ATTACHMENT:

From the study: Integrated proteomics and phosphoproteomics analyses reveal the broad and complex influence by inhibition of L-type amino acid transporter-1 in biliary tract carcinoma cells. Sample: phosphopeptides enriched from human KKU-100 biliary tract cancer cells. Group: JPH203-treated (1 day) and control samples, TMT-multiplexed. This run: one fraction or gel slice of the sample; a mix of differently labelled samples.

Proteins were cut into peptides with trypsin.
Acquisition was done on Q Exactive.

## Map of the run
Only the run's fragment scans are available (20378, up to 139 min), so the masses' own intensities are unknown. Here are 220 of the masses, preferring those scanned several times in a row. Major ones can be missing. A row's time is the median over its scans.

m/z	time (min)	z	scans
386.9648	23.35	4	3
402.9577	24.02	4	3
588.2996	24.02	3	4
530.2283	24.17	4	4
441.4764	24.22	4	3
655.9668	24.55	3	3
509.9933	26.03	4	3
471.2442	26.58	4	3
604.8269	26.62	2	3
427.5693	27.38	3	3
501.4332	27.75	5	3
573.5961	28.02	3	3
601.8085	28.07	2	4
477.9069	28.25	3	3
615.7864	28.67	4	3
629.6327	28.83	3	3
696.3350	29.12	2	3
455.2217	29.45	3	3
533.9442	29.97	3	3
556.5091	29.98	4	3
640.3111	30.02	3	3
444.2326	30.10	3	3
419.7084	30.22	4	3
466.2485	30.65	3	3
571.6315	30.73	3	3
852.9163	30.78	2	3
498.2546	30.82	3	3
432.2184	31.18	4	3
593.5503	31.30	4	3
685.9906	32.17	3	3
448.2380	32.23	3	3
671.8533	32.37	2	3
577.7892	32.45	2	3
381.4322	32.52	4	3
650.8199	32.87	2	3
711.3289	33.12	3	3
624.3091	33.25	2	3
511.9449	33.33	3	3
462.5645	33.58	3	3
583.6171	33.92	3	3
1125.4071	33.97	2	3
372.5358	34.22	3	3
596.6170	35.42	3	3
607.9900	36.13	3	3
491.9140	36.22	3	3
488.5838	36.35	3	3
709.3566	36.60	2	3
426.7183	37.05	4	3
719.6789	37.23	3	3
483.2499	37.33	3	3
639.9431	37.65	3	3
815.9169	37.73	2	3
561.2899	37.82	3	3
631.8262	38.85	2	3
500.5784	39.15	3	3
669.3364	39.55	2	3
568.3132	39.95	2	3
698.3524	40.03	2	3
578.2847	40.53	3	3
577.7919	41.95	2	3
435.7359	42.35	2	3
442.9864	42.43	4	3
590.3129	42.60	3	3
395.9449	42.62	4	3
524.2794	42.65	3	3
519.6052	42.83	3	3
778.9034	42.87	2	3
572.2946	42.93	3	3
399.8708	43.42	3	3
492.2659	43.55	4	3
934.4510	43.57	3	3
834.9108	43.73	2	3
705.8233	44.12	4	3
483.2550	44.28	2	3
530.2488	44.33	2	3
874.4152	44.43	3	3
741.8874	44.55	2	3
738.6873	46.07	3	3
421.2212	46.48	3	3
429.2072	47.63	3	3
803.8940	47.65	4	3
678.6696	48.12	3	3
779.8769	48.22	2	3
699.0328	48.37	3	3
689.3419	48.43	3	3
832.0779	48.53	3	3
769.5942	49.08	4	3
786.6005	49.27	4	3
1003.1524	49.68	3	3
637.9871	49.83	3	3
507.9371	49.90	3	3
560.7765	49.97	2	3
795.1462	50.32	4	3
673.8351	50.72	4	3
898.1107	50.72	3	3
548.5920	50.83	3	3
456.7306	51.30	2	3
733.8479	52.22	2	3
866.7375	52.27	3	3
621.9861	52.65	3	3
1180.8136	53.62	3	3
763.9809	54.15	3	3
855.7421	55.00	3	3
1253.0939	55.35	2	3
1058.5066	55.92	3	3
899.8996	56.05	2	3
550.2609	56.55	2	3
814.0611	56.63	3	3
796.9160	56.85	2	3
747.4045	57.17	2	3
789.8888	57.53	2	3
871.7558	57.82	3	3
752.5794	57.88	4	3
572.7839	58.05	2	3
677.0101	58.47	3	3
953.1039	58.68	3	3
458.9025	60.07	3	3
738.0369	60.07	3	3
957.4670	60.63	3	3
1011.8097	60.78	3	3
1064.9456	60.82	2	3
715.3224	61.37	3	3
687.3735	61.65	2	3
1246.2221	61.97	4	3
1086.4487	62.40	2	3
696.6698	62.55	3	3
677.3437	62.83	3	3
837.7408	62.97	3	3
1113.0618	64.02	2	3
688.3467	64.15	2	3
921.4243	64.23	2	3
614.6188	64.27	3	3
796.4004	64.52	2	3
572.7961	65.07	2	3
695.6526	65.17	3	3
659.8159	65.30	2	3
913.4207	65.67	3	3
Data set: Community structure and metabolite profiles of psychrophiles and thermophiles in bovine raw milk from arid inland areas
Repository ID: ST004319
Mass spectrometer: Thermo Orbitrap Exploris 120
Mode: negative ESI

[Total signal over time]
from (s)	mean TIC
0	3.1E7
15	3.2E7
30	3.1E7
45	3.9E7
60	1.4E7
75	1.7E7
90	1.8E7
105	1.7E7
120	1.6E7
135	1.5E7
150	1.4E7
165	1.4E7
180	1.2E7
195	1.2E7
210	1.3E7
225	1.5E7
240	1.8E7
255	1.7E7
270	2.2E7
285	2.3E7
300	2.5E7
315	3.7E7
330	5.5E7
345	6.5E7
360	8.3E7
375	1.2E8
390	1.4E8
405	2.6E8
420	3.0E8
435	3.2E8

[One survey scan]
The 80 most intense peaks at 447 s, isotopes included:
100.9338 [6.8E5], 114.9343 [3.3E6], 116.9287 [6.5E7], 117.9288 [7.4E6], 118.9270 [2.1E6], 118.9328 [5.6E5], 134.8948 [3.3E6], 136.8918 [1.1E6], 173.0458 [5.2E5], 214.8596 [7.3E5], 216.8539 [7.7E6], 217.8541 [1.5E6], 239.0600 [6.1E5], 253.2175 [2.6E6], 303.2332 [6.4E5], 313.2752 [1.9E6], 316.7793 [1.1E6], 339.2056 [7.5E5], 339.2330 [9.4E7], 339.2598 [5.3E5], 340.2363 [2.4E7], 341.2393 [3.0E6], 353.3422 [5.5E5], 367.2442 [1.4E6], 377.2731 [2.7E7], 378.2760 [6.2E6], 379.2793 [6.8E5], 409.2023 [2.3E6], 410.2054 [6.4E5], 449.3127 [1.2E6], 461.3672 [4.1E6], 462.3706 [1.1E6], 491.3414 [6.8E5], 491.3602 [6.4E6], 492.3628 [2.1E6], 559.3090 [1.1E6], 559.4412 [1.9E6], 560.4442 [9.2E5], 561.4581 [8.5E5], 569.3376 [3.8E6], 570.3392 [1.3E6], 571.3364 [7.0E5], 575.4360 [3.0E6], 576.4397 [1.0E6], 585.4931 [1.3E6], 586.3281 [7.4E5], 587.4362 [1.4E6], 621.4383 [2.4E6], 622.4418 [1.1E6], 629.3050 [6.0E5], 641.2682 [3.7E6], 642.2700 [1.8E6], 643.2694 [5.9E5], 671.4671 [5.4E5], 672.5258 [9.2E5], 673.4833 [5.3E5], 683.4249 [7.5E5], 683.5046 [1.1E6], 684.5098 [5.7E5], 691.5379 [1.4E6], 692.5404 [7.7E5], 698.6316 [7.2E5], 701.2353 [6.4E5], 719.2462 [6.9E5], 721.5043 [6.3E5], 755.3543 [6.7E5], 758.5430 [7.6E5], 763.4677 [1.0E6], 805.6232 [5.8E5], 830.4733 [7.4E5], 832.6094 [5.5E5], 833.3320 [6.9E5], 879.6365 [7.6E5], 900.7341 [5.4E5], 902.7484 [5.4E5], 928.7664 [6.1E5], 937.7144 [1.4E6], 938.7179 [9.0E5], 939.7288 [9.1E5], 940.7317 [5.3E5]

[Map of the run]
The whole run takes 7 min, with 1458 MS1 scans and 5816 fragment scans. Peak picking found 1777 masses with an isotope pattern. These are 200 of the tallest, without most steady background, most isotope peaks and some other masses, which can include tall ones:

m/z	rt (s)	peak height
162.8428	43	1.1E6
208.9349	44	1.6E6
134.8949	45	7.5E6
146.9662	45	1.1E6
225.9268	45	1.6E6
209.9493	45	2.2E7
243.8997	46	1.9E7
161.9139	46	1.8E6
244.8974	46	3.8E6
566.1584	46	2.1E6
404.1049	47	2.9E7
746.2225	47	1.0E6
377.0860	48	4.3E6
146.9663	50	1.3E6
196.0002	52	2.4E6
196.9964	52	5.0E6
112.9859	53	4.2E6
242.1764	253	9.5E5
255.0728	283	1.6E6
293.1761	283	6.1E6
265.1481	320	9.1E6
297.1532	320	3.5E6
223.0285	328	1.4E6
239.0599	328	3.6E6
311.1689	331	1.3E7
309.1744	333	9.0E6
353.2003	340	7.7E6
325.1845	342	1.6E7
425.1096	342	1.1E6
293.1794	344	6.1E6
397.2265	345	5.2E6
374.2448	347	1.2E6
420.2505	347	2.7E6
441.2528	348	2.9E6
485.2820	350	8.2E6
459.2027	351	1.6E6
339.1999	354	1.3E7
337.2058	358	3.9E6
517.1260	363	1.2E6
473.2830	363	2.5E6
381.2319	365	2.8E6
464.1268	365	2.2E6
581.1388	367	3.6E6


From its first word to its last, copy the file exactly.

From the study: Integrated proteomics and phosphoproteomics analyses reveal the broad and complex influence by inhibition of L-type amino acid transporter-1 in biliary tract carcinoma cells. Sample: phosphopeptides enriched from human KKU-100 biliary tract cancer cells. Group: JPH203-treated (1 day) and control samples, TMT-multiplexed. This run: one fraction or gel slice of the sample; a mix of differently labelled samples.

Proteins were cut into peptides with trypsin.
Acquisition was done on Q Exactive.

## Map of the run
Only the run's fragment scans are available (20378, up to 139 min), so the masses' own intensities are unknown. Here are 220 of the masses, preferring those scanned several times in a row. Major ones can be missing. A row's time is the median over its scans.

m/z	time (min)	z	scans
386.9648	23.35	4	3
402.9577	24.02	4	3
588.2996	24.02	3	4
530.2283	24.17	4	4
441.4764	24.22	4	3
655.9668	24.55	3	3
509.9933	26.03	4	3
471.2442	26.58	4	3
604.8269	26.62	2	3
427.5693	27.38	3	3
501.4332	27.75	5	3
573.5961	28.02	3	3
601.8085	28.07	2	4
477.9069	28.25	3	3
615.7864	28.67	4	3
629.6327	28.83	3	3
696.3350	29.12	2	3
455.2217	29.45	3	3
533.9442	29.97	3	3
556.5091	29.98	4	3
640.3111	30.02	3	3
444.2326	30.10	3	3
419.7084	30.22	4	3
466.2485	30.65	3	3
571.6315	30.73	3	3
852.9163	30.78	2	3
498.2546	30.82	3	3
432.2184	31.18	4	3
593.5503	31.30	4	3
685.9906	32.17	3	3
448.2380	32.23	3	3
671.8533	32.37	2	3
577.7892	32.45	2	3
381.4322	32.52	4	3
650.8199	32.87	2	3
711.3289	33.12	3	3
624.3091	33.25	2	3
511.9449	33.33	3	3
462.5645	33.58	3	3
583.6171	33.92	3	3
1125.4071	33.97	2	3
372.5358	34.22	3	3
596.6170	35.42	3	3
607.9900	36.13	3	3
491.9140	36.22	3	3
488.5838	36.35	3	3
709.3566	36.60	2	3
426.7183	37.05	4	3
719.6789	37.23	3	3
483.2499	37.33	3	3
639.9431	37.65	3	3
815.9169	37.73	2	3
561.2899	37.82	3	3
631.8262	38.85	2	3
500.5784	39.15	3	3
669.3364	39.55	2	3
568.3132	39.95	2	3
698.3524	40.03	2	3
578.2847	40.53	3	3
577.7919	41.95	2	3
435.7359	42.35	2	3
442.9864	42.43	4	3
590.3129	42.60	3	3
395.9449	42.62	4	3
524.2794	42.65	3	3
519.6052	42.83	3	3
778.9034	42.87	2	3
572.2946	42.93	3	3
399.8708	43.42	3	3
492.2659	43.55	4	3
934.4510	43.57	3	3
834.9108	43.73	2	3
705.8233	44.12	4	3
483.2550	44.28	2	3
530.2488	44.33	2	3
874.4152	44.43	3	3
741.8874	44.55	2	3
738.6873	46.07	3	3
421.2212	46.48	3	3
429.2072	47.63	3	3
803.8940	47.65	4	3
678.6696	48.12	3	3
779.8769	48.22	2	3
699.0328	48.37	3	3
689.3419	48.43	3	3
832.0779	48.53	3	3
769.5942	49.08	4	3
786.6005	49.27	4	3
1003.1524	49.68	3	3
637.9871	49.83	3	3
507.9371	49.90	3	3
560.7765	49.97	2	3
795.1462	50.32	4	3
673.8351	50.72	4	3
898.1107	50.72	3	3
548.5920	50.83	3	3
456.7306	51.30	2	3
733.8479	52.22	2	3
866.7375	52.27	3	3
621.9861	52.65	3	3
1180.8136	53.62	3	3
763.9809	54.15	3	3
855.7421	55.00	3	3
1253.0939	55.35	2	3
1058.5066	55.92	3	3
899.8996	56.05	2	3
550.2609	56.55	2	3
814.0611	56.63	3	3
796.9160	56.85	2	3
747.4045	57.17	2	3
789.8888	57.53	2	3
871.7558	57.82	3	3
752.5794	57.88	4	3
572.7839	58.05	2	3
677.0101	58.47	3	3
953.1039	58.68	3	3
458.9025	60.07	3	3
738.0369	60.07	3	3
957.4670	60.63	3	3
1011.8097	60.78	3	3
1064.9456	60.82	2	3
715.3224	61.37	3	3
687.3735	61.65	2	3
1246.2221	61.97	4	3
1086.4487	62.40	2	3
696.6698	62.55	3	3
677.3437	62.83	3	3
837.7408	62.97	3	3
1113.0618	64.02	2	3
688.3467	64.15	2	3
921.4243	64.23	2	3
614.6188	64.27	3	3
796.4004	64.52	2	3
572.7961	65.07	2	3
695.6526	65.17	3	3
659.8159	65.30	2	3
913.4207	65.67	3	3
Data set: Community structure and metabolite profiles of psychrophiles and thermophiles in bovine raw milk from arid inland areas
Repository ID: ST004319
Mass spectrometer: Thermo Orbitrap Exploris 120
Mode: negative ESI

[Total signal over time]
from (s)	mean TIC
0	3.1E7
15	3.2E7
30	3.1E7
45	3.9E7
60	1.4E7
75	1.7E7
90	1.8E7
105	1.7E7
120	1.6E7
135	1.5E7
150	1.4E7
165	1.4E7
180	1.2E7
195	1.2E7
210	1.3E7
225	1.5E7
240	1.8E7
255	1.7E7
270	2.2E7
285	2.3E7
300	2.5E7
315	3.7E7
330	5.5E7
345	6.5E7
360	8.3E7
375	1.2E8
390	1.4E8
405	2.6E8
420	3.0E8
435	3.2E8

[One survey scan]
The 80 most intense peaks at 447 s, isotopes included:
100.9338 [6.8E5], 114.9343 [3.3E6], 116.9287 [6.5E7], 117.9288 [7.4E6], 118.9270 [2.1E6], 118.9328 [5.6E5], 134.8948 [3.3E6], 136.8918 [1.1E6], 173.0458 [5.2E5], 214.8596 [7.3E5], 216.8539 [7.7E6], 217.8541 [1.5E6], 239.0600 [6.1E5], 253.2175 [2.6E6], 303.2332 [6.4E5], 313.2752 [1.9E6], 316.7793 [1.1E6], 339.2056 [7.5E5], 339.2330 [9.4E7], 339.2598 [5.3E5], 340.2363 [2.4E7], 341.2393 [3.0E6], 353.3422 [5.5E5], 367.2442 [1.4E6], 377.2731 [2.7E7], 378.2760 [6.2E6], 379.2793 [6.8E5], 409.2023 [2.3E6], 410.2054 [6.4E5], 449.3127 [1.2E6], 461.3672 [4.1E6], 462.3706 [1.1E6], 491.3414 [6.8E5], 491.3602 [6.4E6], 492.3628 [2.1E6], 559.3090 [1.1E6], 559.4412 [1.9E6], 560.4442 [9.2E5], 561.4581 [8.5E5], 569.3376 [3.8E6], 570.3392 [1.3E6], 571.3364 [7.0E5], 575.4360 [3.0E6], 576.4397 [1.0E6], 585.4931 [1.3E6], 586.3281 [7.4E5], 587.4362 [1.4E6], 621.4383 [2.4E6], 622.4418 [1.1E6], 629.3050 [6.0E5], 641.2682 [3.7E6], 642.2700 [1.8E6], 643.2694 [5.9E5], 671.4671 [5.4E5], 672.5258 [9.2E5], 673.4833 [5.3E5], 683.4249 [7.5E5], 683.5046 [1.1E6], 684.5098 [5.7E5], 691.5379 [1.4E6], 692.5404 [7.7E5], 698.6316 [7.2E5], 701.2353 [6.4E5], 719.2462 [6.9E5], 721.5043 [6.3E5], 755.3543 [6.7E5], 758.5430 [7.6E5], 763.4677 [1.0E6], 805.6232 [5.8E5], 830.4733 [7.4E5], 832.6094 [5.5E5], 833.3320 [6.9E5], 879.6365 [7.6E5], 900.7341 [5.4E5], 902.7484 [5.4E5], 928.7664 [6.1E5], 937.7144 [1.4E6], 938.7179 [9.0E5], 939.7288 [9.1E5], 940.7317 [5.3E5]

[Map of the run]
The whole run takes 7 min, with 1458 MS1 scans and 5816 fragment scans. Peak picking found 1777 masses with an isotope pattern. These are 200 of the tallest, without most steady background, most isotope peaks and some other masses, which can include tall ones:

m/z	rt (s)	peak height
162.8428	43	1.1E6
208.9349	44	1.6E6
134.8949	45	7.5E6
146.9662	45	1.1E6
225.9268	45	1.6E6
209.9493	45	2.2E7
243.8997	46	1.9E7
161.9139	46	1.8E6
244.8974	46	3.8E6
566.1584	46	2.1E6
404.1049	47	2.9E7
746.2225	47	1.0E6
377.0860	48	4.3E6
146.9663	50	1.3E6
196.0002	52	2.4E6
196.9964	52	5.0E6
112.9859	53	4.2E6
242.1764	253	9.5E5
255.0728	283	1.6E6
293.1761	283	6.1E6
265.1481	320	9.1E6
297.1532	320	3.5E6
223.0285	328	1.4E6
239.0599	328	3.6E6
311.1689	331	1.3E7
309.1744	333	9.0E6
353.2003	340	7.7E6
325.1845	342	1.6E7
425.1096	342	1.1E6
293.1794	344	6.1E6
397.2265	345	5.2E6
374.2448	347	1.2E6
420.2505	347	2.7E6
441.2528	348	2.9E6
485.2820	350	8.2E6
459.2027	351	1.6E6
339.1999	354	1.3E7
337.2058	358	3.9E6
517.1260	363	1.2E6
473.2830	363	2.5E6
381.2319	365	2.8E6
464.1268	365	2.2E6
581.1388	367	3.6E6